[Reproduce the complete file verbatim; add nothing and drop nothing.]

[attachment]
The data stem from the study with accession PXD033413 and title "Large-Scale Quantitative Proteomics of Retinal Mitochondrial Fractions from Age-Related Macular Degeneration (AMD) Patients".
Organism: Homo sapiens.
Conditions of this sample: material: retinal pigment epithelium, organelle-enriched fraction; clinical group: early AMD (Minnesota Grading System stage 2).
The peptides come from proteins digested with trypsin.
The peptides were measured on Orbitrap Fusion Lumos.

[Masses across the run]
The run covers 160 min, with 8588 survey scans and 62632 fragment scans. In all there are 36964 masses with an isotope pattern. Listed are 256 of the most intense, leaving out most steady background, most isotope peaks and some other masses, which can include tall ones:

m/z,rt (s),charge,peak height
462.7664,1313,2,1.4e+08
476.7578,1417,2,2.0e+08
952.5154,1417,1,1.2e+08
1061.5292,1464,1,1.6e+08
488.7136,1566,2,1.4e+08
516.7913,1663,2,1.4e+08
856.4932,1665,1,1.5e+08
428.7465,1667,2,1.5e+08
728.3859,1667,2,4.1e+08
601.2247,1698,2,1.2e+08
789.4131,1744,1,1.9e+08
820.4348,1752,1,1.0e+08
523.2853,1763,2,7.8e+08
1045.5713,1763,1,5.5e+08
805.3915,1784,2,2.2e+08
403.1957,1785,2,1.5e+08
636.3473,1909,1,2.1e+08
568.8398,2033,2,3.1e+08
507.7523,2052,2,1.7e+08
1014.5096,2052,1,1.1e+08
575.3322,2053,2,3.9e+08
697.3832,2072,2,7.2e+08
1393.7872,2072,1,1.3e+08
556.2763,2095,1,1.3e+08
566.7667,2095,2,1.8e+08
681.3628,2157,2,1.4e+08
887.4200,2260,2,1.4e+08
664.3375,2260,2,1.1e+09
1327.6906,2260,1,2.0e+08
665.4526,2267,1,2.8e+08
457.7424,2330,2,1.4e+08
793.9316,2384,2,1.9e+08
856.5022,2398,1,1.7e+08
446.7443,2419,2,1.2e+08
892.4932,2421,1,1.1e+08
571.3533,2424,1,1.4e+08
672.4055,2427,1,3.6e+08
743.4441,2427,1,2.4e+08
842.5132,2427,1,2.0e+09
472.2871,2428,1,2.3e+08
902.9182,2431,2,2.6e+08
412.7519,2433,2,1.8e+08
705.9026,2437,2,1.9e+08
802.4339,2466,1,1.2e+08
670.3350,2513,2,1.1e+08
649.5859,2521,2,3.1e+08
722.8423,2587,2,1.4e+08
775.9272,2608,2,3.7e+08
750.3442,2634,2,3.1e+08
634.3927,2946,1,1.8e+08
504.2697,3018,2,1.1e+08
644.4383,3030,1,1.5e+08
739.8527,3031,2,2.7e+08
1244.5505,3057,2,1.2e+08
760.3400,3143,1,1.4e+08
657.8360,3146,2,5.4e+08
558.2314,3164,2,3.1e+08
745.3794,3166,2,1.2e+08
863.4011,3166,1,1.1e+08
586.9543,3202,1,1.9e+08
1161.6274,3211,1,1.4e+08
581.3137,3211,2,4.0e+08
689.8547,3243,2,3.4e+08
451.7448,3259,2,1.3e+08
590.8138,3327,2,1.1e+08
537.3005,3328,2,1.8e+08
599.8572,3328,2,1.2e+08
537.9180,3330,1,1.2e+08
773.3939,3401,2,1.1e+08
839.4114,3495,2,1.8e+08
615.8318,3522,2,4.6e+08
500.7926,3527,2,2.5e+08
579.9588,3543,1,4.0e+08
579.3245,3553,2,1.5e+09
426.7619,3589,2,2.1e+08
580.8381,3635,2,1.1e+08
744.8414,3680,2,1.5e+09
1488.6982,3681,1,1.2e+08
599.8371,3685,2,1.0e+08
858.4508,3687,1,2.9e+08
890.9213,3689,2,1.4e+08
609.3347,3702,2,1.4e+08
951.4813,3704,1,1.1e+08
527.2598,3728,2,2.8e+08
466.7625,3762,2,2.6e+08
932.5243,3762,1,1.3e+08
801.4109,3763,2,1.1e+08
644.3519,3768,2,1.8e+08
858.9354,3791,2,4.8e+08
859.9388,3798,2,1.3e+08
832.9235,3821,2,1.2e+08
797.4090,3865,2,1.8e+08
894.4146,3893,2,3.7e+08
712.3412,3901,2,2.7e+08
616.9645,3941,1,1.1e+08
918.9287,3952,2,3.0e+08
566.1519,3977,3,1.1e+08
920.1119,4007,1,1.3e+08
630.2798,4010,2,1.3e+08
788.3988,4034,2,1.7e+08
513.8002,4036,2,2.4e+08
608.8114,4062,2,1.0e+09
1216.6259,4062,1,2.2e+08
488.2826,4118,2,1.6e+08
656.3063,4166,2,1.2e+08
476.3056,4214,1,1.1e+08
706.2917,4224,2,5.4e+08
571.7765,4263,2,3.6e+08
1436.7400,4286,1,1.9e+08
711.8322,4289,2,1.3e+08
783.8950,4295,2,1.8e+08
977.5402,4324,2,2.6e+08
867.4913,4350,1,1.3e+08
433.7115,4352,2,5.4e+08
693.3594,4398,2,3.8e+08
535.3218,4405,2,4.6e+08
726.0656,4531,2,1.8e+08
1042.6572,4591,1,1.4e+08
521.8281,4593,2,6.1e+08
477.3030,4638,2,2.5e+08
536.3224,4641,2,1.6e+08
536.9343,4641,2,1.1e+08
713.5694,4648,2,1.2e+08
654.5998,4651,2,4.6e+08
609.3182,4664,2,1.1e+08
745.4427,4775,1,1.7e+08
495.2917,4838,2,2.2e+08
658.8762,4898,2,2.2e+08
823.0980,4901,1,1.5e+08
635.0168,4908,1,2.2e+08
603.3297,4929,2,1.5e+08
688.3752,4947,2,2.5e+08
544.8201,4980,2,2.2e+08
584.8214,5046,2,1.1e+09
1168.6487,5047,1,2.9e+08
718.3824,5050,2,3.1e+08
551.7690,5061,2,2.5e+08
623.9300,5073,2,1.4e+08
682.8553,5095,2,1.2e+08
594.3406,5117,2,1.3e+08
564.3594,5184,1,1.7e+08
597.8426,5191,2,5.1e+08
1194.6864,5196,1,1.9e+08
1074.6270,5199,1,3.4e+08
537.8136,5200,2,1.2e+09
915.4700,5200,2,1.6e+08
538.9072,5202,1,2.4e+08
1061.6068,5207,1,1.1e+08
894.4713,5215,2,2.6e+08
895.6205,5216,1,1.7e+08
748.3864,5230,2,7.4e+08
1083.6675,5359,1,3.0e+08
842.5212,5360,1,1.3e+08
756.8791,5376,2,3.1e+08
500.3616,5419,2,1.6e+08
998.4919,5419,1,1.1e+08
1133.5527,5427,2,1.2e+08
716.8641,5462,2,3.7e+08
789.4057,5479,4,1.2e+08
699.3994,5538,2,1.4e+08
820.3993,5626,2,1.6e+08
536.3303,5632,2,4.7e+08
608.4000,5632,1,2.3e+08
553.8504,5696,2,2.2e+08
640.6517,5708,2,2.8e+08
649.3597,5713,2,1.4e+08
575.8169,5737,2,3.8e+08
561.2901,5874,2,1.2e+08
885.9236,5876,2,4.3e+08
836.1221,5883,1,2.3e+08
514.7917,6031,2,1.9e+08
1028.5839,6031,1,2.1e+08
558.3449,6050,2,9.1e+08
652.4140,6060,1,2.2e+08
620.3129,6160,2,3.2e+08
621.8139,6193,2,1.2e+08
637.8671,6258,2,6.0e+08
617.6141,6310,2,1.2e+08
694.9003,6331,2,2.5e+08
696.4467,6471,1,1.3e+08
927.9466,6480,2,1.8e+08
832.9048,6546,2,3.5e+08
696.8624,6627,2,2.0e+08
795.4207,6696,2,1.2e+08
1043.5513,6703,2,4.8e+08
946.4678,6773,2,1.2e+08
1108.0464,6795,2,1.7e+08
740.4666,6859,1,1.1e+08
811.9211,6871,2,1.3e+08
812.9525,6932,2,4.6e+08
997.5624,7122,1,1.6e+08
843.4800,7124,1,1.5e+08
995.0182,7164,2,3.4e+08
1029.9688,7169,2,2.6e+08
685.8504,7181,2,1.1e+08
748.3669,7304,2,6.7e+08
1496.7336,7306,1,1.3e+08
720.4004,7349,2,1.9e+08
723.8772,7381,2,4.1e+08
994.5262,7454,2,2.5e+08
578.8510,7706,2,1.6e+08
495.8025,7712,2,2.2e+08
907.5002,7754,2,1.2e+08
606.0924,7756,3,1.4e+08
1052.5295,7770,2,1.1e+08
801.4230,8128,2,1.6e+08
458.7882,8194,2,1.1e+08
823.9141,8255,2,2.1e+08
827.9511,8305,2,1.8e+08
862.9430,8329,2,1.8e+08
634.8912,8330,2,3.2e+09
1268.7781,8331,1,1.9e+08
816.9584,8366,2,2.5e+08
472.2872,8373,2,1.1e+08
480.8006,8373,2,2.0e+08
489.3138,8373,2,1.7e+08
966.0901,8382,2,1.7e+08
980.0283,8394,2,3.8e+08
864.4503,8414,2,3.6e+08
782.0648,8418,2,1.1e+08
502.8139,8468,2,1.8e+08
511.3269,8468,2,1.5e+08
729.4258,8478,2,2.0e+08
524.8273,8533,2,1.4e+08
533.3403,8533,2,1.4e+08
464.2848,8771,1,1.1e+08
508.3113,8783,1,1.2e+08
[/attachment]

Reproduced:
The data stem from the study with accession PXD033413 and title "Large-Scale Quantitative Proteomics of Retinal Mitochondrial Fractions from Age-Related Macular Degeneration (AMD) Patients".
Organism: Homo sapiens.
Conditions of this sample: material: retinal pigment epithelium, organelle-enriched fraction; clinical group: early AMD (Minnesota Grading System stage 2).
The peptides come from proteins digested with trypsin.
The peptides were measured on Orbitrap Fusion Lumos.

[Masses across the run]
The run covers 160 min, with 8588 survey scans and 62632 fragment scans. In all there are 36964 masses with an isotope pattern. Listed are 256 of the most intense, leaving out most steady background, most isotope peaks and some other masses, which can include tall ones:

m/z,rt (s),charge,peak height
462.7664,1313,2,1.4e+08
476.7578,1417,2,2.0e+08
952.5154,1417,1,1.2e+08
1061.5292,1464,1,1.6e+08
488.7136,1566,2,1.4e+08
516.7913,1663,2,1.4e+08
856.4932,1665,1,1.5e+08
428.7465,1667,2,1.5e+08
728.3859,1667,2,4.1e+08
601.2247,1698,2,1.2e+08
789.4131,1744,1,1.9e+08
820.4348,1752,1,1.0e+08
523.2853,1763,2,7.8e+08
1045.5713,1763,1,5.5e+08
805.3915,1784,2,2.2e+08
403.1957,1785,2,1.5e+08
636.3473,1909,1,2.1e+08
568.8398,2033,2,3.1e+08
507.7523,2052,2,1.7e+08
1014.5096,2052,1,1.1e+08
575.3322,2053,2,3.9e+08
697.3832,2072,2,7.2e+08
1393.7872,2072,1,1.3e+08
556.2763,2095,1,1.3e+08
566.7667,2095,2,1.8e+08
681.3628,2157,2,1.4e+08
887.4200,2260,2,1.4e+08
664.3375,2260,2,1.1e+09
1327.6906,2260,1,2.0e+08
665.4526,2267,1,2.8e+08
457.7424,2330,2,1.4e+08
793.9316,2384,2,1.9e+08
856.5022,2398,1,1.7e+08
446.7443,2419,2,1.2e+08
892.4932,2421,1,1.1e+08
571.3533,2424,1,1.4e+08
672.4055,2427,1,3.6e+08
743.4441,2427,1,2.4e+08
842.5132,2427,1,2.0e+09
472.2871,2428,1,2.3e+08
902.9182,2431,2,2.6e+08
412.7519,2433,2,1.8e+08
705.9026,2437,2,1.9e+08
802.4339,2466,1,1.2e+08
670.3350,2513,2,1.1e+08
649.5859,2521,2,3.1e+08
722.8423,2587,2,1.4e+08
775.9272,2608,2,3.7e+08
750.3442,2634,2,3.1e+08
634.3927,2946,1,1.8e+08
504.2697,3018,2,1.1e+08
644.4383,3030,1,1.5e+08
739.8527,3031,2,2.7e+08
1244.5505,3057,2,1.2e+08
760.3400,3143,1,1.4e+08
657.8360,3146,2,5.4e+08
558.2314,3164,2,3.1e+08
745.3794,3166,2,1.2e+08
863.4011,3166,1,1.1e+08
586.9543,3202,1,1.9e+08
1161.6274,3211,1,1.4e+08
581.3137,3211,2,4.0e+08
689.8547,3243,2,3.4e+08
451.7448,3259,2,1.3e+08
590.8138,3327,2,1.1e+08
537.3005,3328,2,1.8e+08
599.8572,3328,2,1.2e+08
537.9180,3330,1,1.2e+08
773.3939,3401,2,1.1e+08
839.4114,3495,2,1.8e+08
615.8318,3522,2,4.6e+08
500.7926,3527,2,2.5e+08
579.9588,3543,1,4.0e+08
579.3245,3553,2,1.5e+09
426.7619,3589,2,2.1e+08
580.8381,3635,2,1.1e+08
744.8414,3680,2,1.5e+09
1488.6982,3681,1,1.2e+08
599.8371,3685,2,1.0e+08
858.4508,3687,1,2.9e+08
890.9213,3689,2,1.4e+08
609.3347,3702,2,1.4e+08
951.4813,3704,1,1.1e+08
527.2598,3728,2,2.8e+08
466.7625,3762,2,2.6e+08
932.5243,3762,1,1.3e+08
801.4109,3763,2,1.1e+08
644.3519,3768,2,1.8e+08
858.9354,3791,2,4.8e+08
859.9388,3798,2,1.3e+08
832.9235,3821,2,1.2e+08
797.4090,3865,2,1.8e+08
894.4146,3893,2,3.7e+08
712.3412,3901,2,2.7e+08
616.9645,3941,1,1.1e+08
918.9287,3952,2,3.0e+08
566.1519,3977,3,1.1e+08
920.1119,4007,1,1.3e+08
630.2798,4010,2,1.3e+08
788.3988,4034,2,1.7e+08
513.8002,4036,2,2.4e+08
608.8114,4062,2,1.0e+09
1216.6259,4062,1,2.2e+08
488.2826,4118,2,1.6e+08
656.3063,4166,2,1.2e+08
476.3056,4214,1,1.1e+08
706.2917,4224,2,5.4e+08
571.7765,4263,2,3.6e+08
1436.7400,4286,1,1.9e+08
711.8322,4289,2,1.3e+08
783.8950,4295,2,1.8e+08
977.5402,4324,2,2.6e+08
867.4913,4350,1,1.3e+08
433.7115,4352,2,5.4e+08
693.3594,4398,2,3.8e+08
535.3218,4405,2,4.6e+08
726.0656,4531,2,1.8e+08
1042.6572,4591,1,1.4e+08
521.8281,4593,2,6.1e+08
477.3030,4638,2,2.5e+08
536.3224,4641,2,1.6e+08
536.9343,4641,2,1.1e+08
713.5694,4648,2,1.2e+08
654.5998,4651,2,4.6e+08
609.3182,4664,2,1.1e+08
745.4427,4775,1,1.7e+08
495.2917,4838,2,2.2e+08
658.8762,4898,2,2.2e+08
823.0980,4901,1,1.5e+08
635.0168,4908,1,2.2e+08
603.3297,4929,2,1.5e+08
688.3752,4947,2,2.5e+08
544.8201,4980,2,2.2e+08
584.8214,5046,2,1.1e+09
1168.6487,5047,1,2.9e+08
718.3824,5050,2,3.1e+08
551.7690,5061,2,2.5e+08
623.9300,5073,2,1.4e+08
682.8553,5095,2,1.2e+08
594.3406,5117,2,1.3e+08
564.3594,5184,1,1.7e+08
597.8426,5191,2,5.1e+08
1194.6864,5196,1,1.9e+08
1074.6270,5199,1,3.4e+08
537.8136,5200,2,1.2e+09
915.4700,5200,2,1.6e+08
538.9072,5202,1,2.4e+08
1061.6068,5207,1,1.1e+08
894.4713,5215,2,2.6e+08
895.6205,5216,1,1.7e+08
748.3864,5230,2,7.4e+08
1083.6675,5359,1,3.0e+08
842.5212,5360,1,1.3e+08
756.8791,5376,2,3.1e+08
500.3616,5419,2,1.6e+08
998.4919,5419,1,1.1e+08
1133.5527,5427,2,1.2e+08
716.8641,5462,2,3.7e+08
789.4057,5479,4,1.2e+08
699.3994,5538,2,1.4e+08
820.3993,5626,2,1.6e+08
536.3303,5632,2,4.7e+08
608.4000,5632,1,2.3e+08
553.8504,5696,2,2.2e+08
640.6517,5708,2,2.8e+08
649.3597,5713,2,1.4e+08
575.8169,5737,2,3.8e+08
561.2901,5874,2,1.2e+08
885.9236,5876,2,4.3e+08
836.1221,5883,1,2.3e+08
514.7917,6031,2,1.9e+08
1028.5839,6031,1,2.1e+08
558.3449,6050,2,9.1e+08
652.4140,6060,1,2.2e+08
620.3129,6160,2,3.2e+08
621.8139,6193,2,1.2e+08
637.8671,6258,2,6.0e+08
617.6141,6310,2,1.2e+08
694.9003,6331,2,2.5e+08
696.4467,6471,1,1.3e+08
927.9466,6480,2,1.8e+08
832.9048,6546,2,3.5e+08
696.8624,6627,2,2.0e+08
795.4207,6696,2,1.2e+08
1043.5513,6703,2,4.8e+08
946.4678,6773,2,1.2e+08
1108.0464,6795,2,1.7e+08
740.4666,6859,1,1.1e+08
811.9211,6871,2,1.3e+08
812.9525,6932,2,4.6e+08
997.5624,7122,1,1.6e+08
843.4800,7124,1,1.5e+08
995.0182,7164,2,3.4e+08
1029.9688,7169,2,2.6e+08
685.8504,7181,2,1.1e+08
748.3669,7304,2,6.7e+08
1496.7336,7306,1,1.3e+08
720.4004,7349,2,1.9e+08
723.8772,7381,2,4.1e+08
994.5262,7454,2,2.5e+08
578.8510,7706,2,1.6e+08
495.8025,7712,2,2.2e+08
907.5002,7754,2,1.2e+08
606.0924,7756,3,1.4e+08
1052.5295,7770,2,1.1e+08
801.4230,8128,2,1.6e+08
458.7882,8194,2,1.1e+08
823.9141,8255,2,2.1e+08
827.9511,8305,2,1.8e+08
862.9430,8329,2,1.8e+08
634.8912,8330,2,3.2e+09
1268.7781,8331,1,1.9e+08
816.9584,8366,2,2.5e+08
472.2872,8373,2,1.1e+08
480.8006,8373,2,2.0e+08
489.3138,8373,2,1.7e+08
966.0901,8382,2,1.7e+08
980.0283,8394,2,3.8e+08
864.4503,8414,2,3.6e+08
782.0648,8418,2,1.1e+08
502.8139,8468,2,1.8e+08
511.3269,8468,2,1.5e+08
729.4258,8478,2,2.0e+08
524.8273,8533,2,1.4e+08
533.3403,8533,2,1.4e+08
464.2848,8771,1,1.1e+08
508.3113,8783,1,1.2e+08